If you’ve looked at the myanimelist Top Anime list recently, you’ll notice that it contains anything but an even distribution of franchises across time. As of this writing, 14 of the top 30 come from the past 5 years, and 9 of the top 60 were pieces of animation which aired last year. The 2010-2014 period saw a lot of anime being produced, but as impressive as that amount was, it was hardly 45% of the historical total. Obviously, these rankings have a decently strong recency bias, skewing somewhat heavily towards newer anime. That in itself it perfectly fine. These rankings aren’t meant to be a paragon of good taste, but just to accurately represent how the site’s large userbase as a whole feels about them. This recency bias is a product of several factors: the site’s young userbase, the increasing number of anime being produced (and becoming available via simulcast) in recent years, and (possibly) a change in the quality of the on-screen product. In other words, it’s a product of the value accurately representing what it’s built to measure – overall popular consensus.
The same cannot be said for the same rankings’ strong preference for sequels. Not counting the two which are full-on retellings (FMA: Brotherhood and HxH 2011), 14 of the top 30 are either a continuation or a spinoff of a pre-existing franchise. This sequel bias, a product of non-fans tending to drop a show while fans almost always continue, actively interferes with the pure score’s ability to represent what the average viewer likes, as there is not a single sequel that gets watched by an average sample of the anime-viewing population.
Granted, that no series ends up getting seen by a truly random sampling of people. Time is limited, so the average viewer relies on gauging PVs, promo art, and word of mouth against their own tastes to determine what they want to watch. Thus, 99% of a given show’s audience are people at least a little interested in what it has to offer. However, there’s a significant difference between the interest level of someone who’s willing to try a series for one episode and one who’s already been watching it for upwards of 4 hours. That’s a difference in interest floors any season 2 or 3 or 4 gets to reap the benefits of, as the sixes, sevens and eights fall away much faster than the nines and tens do.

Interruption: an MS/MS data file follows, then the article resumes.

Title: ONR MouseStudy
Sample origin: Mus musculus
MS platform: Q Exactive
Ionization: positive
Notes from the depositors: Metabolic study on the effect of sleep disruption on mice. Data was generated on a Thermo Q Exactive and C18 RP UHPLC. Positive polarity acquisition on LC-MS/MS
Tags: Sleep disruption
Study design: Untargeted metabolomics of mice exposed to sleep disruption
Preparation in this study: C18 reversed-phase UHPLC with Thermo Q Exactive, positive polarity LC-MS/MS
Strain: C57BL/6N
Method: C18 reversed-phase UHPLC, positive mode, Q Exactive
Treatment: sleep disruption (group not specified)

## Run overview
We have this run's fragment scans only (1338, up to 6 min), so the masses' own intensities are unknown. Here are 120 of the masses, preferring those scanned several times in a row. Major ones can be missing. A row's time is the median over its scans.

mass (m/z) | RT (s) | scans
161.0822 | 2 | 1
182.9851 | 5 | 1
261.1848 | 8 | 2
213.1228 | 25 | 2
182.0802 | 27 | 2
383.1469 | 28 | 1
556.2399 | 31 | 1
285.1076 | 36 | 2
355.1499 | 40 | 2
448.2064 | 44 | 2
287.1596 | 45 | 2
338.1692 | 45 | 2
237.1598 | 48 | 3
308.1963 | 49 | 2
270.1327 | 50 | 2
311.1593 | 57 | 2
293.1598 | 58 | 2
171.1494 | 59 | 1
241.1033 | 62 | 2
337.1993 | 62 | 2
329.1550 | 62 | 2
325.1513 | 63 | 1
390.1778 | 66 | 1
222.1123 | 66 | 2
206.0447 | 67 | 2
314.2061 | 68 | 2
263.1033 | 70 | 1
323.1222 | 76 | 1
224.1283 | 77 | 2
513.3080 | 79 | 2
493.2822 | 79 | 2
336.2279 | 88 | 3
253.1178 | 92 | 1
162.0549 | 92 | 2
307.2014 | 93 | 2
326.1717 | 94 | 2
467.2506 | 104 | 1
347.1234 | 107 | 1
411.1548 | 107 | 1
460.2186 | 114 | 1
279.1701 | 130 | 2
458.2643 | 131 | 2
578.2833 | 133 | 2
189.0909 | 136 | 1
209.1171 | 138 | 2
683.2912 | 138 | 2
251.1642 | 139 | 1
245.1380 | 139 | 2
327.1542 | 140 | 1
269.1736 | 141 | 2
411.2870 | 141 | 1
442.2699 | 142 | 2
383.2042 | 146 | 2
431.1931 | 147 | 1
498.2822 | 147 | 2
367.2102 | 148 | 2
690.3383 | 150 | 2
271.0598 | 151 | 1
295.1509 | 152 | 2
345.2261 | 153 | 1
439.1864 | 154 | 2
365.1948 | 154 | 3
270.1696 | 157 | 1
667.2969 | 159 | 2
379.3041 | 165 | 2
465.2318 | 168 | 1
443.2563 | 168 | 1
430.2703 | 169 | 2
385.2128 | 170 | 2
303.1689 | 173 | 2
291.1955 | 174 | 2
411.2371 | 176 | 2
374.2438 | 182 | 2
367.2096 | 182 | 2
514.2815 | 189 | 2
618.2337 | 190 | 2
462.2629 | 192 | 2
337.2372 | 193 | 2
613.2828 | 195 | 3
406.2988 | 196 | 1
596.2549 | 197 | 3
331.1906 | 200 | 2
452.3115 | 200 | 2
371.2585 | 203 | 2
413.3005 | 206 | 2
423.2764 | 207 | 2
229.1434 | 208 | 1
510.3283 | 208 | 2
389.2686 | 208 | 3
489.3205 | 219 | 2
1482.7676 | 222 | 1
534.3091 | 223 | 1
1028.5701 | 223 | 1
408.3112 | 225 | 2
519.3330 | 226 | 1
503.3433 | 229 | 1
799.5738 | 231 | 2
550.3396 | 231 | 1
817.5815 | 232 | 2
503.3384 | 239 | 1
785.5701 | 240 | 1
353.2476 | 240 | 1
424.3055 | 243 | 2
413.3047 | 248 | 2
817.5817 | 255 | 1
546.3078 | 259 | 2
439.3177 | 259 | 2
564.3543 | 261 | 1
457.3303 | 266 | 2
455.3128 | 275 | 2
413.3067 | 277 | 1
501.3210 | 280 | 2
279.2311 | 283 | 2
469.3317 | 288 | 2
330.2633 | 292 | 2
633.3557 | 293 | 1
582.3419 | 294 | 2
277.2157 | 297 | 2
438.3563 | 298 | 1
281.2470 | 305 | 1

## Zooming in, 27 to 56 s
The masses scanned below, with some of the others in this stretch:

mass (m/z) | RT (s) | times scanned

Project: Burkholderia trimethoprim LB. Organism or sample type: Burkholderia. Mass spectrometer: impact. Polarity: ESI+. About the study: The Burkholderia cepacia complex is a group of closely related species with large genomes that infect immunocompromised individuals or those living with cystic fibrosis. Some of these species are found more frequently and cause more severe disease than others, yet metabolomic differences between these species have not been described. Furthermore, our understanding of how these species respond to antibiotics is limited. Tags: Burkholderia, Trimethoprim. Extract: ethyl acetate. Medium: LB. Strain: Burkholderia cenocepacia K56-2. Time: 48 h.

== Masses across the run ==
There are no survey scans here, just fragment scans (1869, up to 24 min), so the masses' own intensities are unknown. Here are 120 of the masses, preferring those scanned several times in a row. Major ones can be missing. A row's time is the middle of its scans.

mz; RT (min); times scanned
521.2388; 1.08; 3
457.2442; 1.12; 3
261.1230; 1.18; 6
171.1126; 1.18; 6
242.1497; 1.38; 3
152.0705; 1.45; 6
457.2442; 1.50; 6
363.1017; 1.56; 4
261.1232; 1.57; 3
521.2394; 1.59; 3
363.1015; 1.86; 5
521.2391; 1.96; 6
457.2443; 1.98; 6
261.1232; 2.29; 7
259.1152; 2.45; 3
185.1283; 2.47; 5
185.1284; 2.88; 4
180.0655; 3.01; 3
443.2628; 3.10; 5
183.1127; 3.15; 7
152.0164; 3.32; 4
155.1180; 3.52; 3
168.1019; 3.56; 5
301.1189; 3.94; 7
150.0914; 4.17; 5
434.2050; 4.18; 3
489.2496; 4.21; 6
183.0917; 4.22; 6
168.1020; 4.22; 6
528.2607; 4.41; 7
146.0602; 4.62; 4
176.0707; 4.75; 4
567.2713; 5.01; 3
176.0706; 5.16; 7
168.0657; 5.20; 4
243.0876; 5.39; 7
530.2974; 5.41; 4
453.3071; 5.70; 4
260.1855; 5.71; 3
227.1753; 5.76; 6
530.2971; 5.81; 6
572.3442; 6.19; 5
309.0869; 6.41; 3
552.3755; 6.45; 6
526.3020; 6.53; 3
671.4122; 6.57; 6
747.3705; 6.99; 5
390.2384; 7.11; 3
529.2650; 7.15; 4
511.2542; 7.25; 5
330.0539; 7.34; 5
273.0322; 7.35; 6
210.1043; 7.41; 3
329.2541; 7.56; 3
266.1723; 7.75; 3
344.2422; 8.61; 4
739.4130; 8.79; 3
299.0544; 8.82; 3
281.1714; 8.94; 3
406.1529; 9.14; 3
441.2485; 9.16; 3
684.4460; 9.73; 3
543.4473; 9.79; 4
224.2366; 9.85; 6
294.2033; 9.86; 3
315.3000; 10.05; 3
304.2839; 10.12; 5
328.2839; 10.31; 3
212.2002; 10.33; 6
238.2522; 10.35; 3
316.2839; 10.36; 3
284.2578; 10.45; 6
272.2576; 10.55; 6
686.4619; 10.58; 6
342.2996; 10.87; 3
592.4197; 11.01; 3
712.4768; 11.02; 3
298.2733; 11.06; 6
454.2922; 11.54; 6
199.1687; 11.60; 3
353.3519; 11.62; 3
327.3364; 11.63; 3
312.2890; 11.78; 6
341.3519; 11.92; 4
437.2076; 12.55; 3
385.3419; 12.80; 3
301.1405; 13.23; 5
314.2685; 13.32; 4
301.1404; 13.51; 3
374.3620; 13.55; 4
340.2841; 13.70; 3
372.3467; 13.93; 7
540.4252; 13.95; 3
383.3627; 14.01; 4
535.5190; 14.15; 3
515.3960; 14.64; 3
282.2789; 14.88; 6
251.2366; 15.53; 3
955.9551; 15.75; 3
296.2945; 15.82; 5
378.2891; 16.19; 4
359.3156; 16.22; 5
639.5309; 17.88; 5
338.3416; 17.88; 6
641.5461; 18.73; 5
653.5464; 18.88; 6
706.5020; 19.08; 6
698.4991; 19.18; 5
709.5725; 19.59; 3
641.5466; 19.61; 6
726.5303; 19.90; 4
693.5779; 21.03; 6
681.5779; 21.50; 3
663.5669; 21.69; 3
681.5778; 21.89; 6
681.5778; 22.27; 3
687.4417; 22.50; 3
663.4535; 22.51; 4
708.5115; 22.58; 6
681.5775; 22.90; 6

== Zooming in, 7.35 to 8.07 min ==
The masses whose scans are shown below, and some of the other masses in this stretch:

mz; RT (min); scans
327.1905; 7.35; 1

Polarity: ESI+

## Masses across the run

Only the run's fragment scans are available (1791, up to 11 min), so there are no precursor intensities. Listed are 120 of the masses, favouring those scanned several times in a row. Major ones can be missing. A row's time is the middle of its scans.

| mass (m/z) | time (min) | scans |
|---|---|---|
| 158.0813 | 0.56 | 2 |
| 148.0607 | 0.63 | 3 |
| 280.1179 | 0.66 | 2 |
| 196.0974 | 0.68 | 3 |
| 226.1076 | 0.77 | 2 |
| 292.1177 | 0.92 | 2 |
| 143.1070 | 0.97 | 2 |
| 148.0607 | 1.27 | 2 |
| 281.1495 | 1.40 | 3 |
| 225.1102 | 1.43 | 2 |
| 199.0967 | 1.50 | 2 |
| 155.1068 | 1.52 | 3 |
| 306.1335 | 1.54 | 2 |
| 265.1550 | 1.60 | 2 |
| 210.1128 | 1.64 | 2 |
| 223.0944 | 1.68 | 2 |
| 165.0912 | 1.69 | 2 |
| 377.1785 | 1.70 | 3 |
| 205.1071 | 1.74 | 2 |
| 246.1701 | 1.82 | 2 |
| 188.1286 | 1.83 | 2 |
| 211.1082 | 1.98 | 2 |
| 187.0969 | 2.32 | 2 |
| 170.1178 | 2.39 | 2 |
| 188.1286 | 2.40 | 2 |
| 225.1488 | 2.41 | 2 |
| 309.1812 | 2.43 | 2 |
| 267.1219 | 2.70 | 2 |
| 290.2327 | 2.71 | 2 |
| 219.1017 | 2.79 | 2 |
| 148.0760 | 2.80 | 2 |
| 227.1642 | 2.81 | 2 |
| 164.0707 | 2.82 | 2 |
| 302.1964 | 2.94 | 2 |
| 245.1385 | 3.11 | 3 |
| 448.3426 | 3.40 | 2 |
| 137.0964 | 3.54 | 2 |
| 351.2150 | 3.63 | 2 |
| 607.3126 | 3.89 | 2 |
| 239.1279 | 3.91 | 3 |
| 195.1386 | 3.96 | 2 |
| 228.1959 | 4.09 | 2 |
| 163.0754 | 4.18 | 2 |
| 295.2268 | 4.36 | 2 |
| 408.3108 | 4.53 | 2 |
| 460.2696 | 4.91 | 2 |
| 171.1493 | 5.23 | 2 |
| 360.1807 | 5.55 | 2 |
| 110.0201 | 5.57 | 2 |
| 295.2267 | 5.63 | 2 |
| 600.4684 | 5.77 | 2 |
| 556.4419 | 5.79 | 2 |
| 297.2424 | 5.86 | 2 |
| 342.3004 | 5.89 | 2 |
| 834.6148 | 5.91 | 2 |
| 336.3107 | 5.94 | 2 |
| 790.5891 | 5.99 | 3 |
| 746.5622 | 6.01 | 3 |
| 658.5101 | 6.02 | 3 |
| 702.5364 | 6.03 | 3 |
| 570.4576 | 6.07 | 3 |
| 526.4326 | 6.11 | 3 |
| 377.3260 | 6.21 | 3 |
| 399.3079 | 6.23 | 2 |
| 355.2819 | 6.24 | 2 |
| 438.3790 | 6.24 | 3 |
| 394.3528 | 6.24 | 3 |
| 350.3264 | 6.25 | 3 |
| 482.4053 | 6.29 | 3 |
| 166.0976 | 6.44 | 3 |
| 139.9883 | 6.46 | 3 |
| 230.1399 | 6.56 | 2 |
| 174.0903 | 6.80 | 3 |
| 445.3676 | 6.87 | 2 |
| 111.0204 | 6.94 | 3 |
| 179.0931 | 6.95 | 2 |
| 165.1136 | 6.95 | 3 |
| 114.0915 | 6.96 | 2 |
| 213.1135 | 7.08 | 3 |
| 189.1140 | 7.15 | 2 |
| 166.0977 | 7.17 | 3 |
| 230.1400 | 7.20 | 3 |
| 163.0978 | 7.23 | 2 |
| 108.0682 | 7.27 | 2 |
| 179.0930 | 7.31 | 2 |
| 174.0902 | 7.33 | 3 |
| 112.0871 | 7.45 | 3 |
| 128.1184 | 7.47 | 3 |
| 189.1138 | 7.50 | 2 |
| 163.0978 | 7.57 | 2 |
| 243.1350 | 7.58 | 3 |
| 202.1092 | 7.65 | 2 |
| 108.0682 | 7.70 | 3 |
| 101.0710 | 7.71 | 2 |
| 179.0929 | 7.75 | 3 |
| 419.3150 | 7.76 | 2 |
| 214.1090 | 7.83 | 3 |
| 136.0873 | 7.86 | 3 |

As an literal indicator of what a series was scored out of 10 by its average viewer, the current MAL scoring system is fine. As a way of sussing out which series own the popular consensus, and which newcomers checking it for ideas should try, sequel bias creates a notably deficient system. Taking one example, it’s particularly unfair in scoring things that run all at once; the same show built for a 24 episode run will have less of a chance of getting into a toplist with a given cutoff than one consisting of 2 separate 12-episode cour. It’s certainly unfair if two shows of theoretically-equal quality and runtime have unequal odds of making the top whatever simply because one didn’t air continuously. It defies common sense to allow that sort of arbitrary trait to be the margin that separates two otherwise identical-quality shows.
The most obvious solution to the problem of sequels getting the fans-only treatment, merging all franchises into a single entry, is bad for a number of reasons. Myanimelist is, first and foremost, a database that allows people to list the anime they’ve watched, and continually appending seasonal entries it a headache for those tracking the episode count, to say nothing of how franchise movies would get mixed into that brew. Too, if you want to take to task the 50% of sequels which are below average, you still have to respect the other fifty. Occasionally it’s the second season that wins the peoples’ hearts, standing far above the rest, Clannad: After Story being perhaps the most oft-cited case. And there’s also a meaningful difference between a second season that at least keeps the balls in the air and one that drops them into a sea of fire; it’s not like fans rate sequels on fundamentally different criteria than they rate the first season, so the differences in one person’s given scores remains a meaningful value. I personally can name two franchises where my rating jumped 5 and dropped 6 points between seasons, for good reason, and appreciate being able to separate those two.